If I'm too tired, just think about these kids and their families

Yesterday was the single most taxing day I've experienced in the classroom since I started volunteering in the shelter preschool in early 2009.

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Unsafe and unseen—Minnesota's ghost bikers

(Photo by centralniak published under Creative Commons License)

The Twin Cities are regarded as America’s litmus for bicycling. Minneapolis has been rated the number one bicycling city, while Bicycling Times lauded “the nation’s finest network of off street bicycle trails”. Former Mayor Rybak told visitors: “Biking has become a large part of what we are.”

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Freeway roofs and wine

Following up on a couple recent posts, with the definition of “recent” being arguable in one case:

In a recent post on the two charter amendments on the ballot in Minneapolis, I spent most of the post on the increase in election filing fees because I understood that issue, but had to leave readers with just the text of the food requirements for wine licenses because it was Greek to me. Or French or Californian, I don’t know what kind of wine it was. Minnpost has an article explaining it. Essentially, the city council and the charter commission felt that the rules for restaurants that serve wine or beer don’t make any sense given changes in the restaurant industry, especially as regards craft beers. The council passed a replacement ordinance unanimously, and removed an archaic ordinance, but some rules are in the city charter and thus the need for a charter amendment. It probably seems ironic if you’re a conservative that this liberal city coucil is acting to simplify and modernize regulations to encourage business development. I’m going to vote “yes” just to watch some conservative heads explode. Feel free to drown your sorrows in a craft beer at a Minneapolis neighborhood restaurant.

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Daybreak Bookstore brightens St. Paul's Grand Avenue

A bookstore is one of the only pieces of evidence we have that people are still thinking.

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Babe's new diet: Nanomaterials in animal feed

How much would you pay for a pork chop that was two percent leaner? Would you eat such a pork chop if nanoscale minerals were mixed into the hog feed to achieve that two percent reduction? Such questions are before the Food and Drug Administration (FDA) as it considers what to advise the animal feed and mineral supplement industry about their efforts to incorporate atomic- to molecular-sized materials into feed.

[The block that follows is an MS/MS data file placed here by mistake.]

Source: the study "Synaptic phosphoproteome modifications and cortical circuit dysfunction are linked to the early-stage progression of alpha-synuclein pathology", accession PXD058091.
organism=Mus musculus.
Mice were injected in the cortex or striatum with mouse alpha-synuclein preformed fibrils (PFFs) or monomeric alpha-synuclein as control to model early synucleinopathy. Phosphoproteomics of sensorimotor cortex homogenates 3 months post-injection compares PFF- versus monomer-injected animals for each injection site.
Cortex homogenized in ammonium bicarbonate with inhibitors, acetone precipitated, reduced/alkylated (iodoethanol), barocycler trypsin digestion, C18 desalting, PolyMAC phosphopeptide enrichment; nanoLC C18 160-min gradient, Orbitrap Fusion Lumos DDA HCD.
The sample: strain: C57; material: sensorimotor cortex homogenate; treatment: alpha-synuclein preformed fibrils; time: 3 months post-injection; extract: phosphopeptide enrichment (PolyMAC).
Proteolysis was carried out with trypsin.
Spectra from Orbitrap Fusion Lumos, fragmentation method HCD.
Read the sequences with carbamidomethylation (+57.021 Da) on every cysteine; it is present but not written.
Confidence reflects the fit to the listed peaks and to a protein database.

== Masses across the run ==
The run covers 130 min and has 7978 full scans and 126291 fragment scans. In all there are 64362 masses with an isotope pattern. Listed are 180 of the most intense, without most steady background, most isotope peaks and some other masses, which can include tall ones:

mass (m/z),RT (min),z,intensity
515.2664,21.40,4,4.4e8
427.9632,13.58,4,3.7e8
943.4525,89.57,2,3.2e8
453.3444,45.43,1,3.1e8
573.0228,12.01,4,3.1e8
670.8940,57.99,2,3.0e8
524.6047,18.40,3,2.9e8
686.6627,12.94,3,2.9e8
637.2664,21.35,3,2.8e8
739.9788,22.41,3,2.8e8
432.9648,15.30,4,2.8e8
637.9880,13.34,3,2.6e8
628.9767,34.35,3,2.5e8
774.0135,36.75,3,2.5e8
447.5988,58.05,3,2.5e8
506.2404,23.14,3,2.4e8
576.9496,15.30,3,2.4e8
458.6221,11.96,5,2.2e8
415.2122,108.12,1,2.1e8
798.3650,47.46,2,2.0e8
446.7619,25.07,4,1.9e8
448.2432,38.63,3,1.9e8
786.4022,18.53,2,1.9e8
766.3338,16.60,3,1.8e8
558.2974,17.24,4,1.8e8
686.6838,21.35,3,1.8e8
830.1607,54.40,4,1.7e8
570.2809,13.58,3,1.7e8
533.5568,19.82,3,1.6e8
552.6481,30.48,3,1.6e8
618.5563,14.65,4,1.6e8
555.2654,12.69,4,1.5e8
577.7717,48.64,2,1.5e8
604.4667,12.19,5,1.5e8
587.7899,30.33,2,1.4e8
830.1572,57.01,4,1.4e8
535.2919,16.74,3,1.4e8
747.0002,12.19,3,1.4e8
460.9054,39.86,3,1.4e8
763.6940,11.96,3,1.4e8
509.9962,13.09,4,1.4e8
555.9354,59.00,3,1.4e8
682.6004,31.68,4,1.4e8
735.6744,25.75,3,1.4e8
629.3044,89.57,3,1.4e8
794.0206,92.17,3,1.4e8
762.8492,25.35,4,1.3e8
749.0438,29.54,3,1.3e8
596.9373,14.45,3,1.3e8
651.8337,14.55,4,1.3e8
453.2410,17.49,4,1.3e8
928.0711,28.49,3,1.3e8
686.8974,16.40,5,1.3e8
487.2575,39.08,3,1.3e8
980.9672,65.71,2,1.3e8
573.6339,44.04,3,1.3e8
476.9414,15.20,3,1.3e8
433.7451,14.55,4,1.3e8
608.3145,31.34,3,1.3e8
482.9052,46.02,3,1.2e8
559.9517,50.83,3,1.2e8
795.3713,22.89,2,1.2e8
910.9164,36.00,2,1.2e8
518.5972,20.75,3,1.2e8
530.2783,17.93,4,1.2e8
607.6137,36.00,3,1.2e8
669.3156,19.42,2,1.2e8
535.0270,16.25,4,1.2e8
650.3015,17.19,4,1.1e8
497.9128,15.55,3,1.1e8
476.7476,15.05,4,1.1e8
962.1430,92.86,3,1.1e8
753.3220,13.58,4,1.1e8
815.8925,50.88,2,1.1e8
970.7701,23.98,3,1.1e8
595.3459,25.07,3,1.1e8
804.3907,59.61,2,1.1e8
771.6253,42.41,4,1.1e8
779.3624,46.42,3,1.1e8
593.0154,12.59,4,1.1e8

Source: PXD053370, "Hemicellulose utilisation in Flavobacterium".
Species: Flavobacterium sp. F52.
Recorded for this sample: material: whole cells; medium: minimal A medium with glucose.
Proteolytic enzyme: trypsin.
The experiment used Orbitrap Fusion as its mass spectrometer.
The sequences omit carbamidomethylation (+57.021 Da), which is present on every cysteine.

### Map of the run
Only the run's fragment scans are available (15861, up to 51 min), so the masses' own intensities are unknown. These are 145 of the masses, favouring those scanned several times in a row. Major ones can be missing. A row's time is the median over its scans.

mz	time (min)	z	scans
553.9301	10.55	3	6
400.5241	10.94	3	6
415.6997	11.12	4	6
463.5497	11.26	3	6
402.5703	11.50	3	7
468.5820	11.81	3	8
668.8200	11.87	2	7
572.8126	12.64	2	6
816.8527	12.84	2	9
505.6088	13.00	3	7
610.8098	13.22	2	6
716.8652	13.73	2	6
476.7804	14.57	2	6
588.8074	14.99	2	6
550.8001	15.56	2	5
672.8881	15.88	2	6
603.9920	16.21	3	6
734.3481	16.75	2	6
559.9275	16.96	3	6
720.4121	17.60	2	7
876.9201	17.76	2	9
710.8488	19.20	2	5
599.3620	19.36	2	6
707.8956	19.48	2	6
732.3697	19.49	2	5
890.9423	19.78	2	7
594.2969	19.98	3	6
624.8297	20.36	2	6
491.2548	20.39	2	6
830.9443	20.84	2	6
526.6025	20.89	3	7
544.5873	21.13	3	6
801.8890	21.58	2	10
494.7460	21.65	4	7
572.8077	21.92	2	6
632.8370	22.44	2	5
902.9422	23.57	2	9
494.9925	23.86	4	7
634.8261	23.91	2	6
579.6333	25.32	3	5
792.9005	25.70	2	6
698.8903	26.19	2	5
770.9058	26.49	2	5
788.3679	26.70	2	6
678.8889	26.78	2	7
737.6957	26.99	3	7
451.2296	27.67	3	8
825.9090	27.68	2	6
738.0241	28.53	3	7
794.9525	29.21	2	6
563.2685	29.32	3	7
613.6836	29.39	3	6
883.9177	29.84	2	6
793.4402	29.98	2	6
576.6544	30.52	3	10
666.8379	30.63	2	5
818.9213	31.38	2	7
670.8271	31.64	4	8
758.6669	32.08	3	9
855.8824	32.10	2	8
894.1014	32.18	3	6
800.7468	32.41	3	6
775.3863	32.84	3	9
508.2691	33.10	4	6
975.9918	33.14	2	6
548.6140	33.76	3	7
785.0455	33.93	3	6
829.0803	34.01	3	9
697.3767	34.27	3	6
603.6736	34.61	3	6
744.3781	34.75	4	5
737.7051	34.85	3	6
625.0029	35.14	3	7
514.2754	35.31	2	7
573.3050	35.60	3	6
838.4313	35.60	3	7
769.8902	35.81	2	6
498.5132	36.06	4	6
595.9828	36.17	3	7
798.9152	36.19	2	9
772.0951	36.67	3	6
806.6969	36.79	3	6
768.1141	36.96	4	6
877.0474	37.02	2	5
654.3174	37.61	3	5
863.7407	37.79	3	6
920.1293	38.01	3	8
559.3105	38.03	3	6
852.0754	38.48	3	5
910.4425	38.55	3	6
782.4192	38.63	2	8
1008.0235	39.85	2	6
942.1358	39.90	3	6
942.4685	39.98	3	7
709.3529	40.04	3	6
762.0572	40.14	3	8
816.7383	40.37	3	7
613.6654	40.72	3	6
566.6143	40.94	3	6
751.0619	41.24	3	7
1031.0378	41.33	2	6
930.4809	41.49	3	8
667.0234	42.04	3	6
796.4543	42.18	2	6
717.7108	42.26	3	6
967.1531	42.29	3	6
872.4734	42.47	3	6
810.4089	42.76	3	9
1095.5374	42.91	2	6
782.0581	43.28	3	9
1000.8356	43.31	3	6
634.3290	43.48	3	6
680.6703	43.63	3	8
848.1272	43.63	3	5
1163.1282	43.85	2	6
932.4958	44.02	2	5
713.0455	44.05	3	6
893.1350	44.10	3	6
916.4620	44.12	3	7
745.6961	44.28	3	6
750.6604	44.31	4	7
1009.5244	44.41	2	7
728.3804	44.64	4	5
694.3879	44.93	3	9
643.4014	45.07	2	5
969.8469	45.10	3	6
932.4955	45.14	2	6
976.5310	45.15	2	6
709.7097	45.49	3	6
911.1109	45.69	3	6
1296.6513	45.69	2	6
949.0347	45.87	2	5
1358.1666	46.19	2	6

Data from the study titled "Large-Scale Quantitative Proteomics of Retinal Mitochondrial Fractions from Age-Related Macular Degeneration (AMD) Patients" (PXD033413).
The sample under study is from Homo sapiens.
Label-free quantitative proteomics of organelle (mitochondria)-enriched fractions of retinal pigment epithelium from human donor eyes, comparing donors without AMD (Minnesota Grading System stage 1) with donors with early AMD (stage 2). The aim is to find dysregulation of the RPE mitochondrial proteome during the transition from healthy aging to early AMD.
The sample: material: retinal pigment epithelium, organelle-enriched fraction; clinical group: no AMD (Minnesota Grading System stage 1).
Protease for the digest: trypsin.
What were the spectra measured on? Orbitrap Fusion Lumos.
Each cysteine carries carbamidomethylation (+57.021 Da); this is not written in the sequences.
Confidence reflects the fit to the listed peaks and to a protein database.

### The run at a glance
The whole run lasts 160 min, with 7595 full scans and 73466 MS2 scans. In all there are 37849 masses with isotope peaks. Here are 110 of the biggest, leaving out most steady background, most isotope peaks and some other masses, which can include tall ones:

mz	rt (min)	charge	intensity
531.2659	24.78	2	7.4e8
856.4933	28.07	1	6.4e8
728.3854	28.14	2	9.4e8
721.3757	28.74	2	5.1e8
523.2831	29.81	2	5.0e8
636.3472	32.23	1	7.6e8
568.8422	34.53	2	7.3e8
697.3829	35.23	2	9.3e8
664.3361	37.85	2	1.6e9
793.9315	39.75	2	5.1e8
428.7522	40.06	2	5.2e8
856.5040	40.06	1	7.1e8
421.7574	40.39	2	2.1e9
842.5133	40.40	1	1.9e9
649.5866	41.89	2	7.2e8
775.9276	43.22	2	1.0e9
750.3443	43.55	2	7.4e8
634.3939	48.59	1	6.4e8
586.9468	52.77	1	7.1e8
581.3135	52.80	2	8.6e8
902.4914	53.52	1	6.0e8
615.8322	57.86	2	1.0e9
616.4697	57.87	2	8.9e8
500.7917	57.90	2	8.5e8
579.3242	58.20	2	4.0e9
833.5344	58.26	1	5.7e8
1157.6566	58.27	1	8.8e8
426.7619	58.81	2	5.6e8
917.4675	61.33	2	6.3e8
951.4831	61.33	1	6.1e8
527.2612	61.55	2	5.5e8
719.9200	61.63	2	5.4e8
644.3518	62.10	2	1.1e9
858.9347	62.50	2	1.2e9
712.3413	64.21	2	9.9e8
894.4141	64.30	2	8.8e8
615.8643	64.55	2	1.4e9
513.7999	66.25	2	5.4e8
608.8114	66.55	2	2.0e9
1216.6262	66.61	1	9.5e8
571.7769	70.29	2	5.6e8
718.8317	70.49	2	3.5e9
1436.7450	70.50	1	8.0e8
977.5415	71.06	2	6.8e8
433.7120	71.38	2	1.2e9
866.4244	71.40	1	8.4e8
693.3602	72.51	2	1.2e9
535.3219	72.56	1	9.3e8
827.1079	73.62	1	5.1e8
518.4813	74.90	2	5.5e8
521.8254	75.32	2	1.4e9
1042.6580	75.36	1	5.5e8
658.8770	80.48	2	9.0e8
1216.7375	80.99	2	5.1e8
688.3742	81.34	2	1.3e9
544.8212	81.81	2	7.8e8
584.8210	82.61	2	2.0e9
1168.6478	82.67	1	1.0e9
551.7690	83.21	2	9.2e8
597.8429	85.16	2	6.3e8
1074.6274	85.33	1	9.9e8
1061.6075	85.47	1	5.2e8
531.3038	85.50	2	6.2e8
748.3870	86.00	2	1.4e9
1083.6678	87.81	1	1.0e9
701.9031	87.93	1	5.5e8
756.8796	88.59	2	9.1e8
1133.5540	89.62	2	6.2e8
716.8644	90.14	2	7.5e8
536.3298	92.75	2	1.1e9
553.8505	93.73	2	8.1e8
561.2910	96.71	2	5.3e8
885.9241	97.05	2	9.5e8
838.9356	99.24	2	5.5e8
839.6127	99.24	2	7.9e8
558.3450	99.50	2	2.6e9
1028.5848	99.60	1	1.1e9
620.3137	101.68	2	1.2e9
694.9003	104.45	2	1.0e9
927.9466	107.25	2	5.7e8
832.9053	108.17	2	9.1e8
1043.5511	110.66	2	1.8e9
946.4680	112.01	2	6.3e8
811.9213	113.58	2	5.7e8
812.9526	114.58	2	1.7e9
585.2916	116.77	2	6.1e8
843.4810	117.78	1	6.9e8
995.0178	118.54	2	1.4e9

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Minnesota beats national figures, but prosperity still out of reach for many

Minnesota is among the top ten states in terms of incomes, but that above average performance is not reaching all communities. That’s according to new data from the U.S. Census Bureau. Today’s Census data confirms that incomes are substantially lower and poverty more prevalent in Minnesota’s communities of color. While the economic gap between white Minnesotans and communities of color is wide, there has been some improvement in poverty among black and American Indian Minnesotans.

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Minneapolis Park Board, along with City, addresses inequities

(Photo by Charles Hallman) (l-r) Tom Godfrey, Michelle Kellogg and Cordell Wiseman

Minneapolis Mayor Betsy Hodges since her election nearly a year ago has made racial equity a cornerstone of her administration. The City Council earlier this summer approved her agenda, calling for all city departments to reduce racial disparities. Does this also include the Minneapolis Parks and Recreation Board (MPRB), which historically has struggled with diversity issues both internally and externally?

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Debate continues on what to do at Upper Harbor Terminal site

At the end of the year, the city-owned Upper Harbor Terminal will stop operating, ending an era that began when the site opened in 1968. The 48-acre industrial stretch on the west side of the Mississippi River between the Lowry and Camden bridges is destined for transformation in the coming years, but just what shape it will take remains up for discussion.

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Bus stop amenities shorten wait

(Photo by Zachary Bielinski) Students and staff board a bus in front of Coffman Union Friday evening. A University researcher conducted a study on how different amenities at bus stops like hooded shelters, benches and schedules change how people perceive wait times.

Crowds of commuters flocked to the Coffman Union bus stop, patiently waiting for their ride to arrive, headphones distracting many of them from the buzz of the world.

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Metropolitan Council calls for affordable housing

The Twin Cities metro and the University of Minnesota area need more housing — especially affordable units — to stave off a looming housing deficit, according to the Metropolitan Council’s long-term housing plan.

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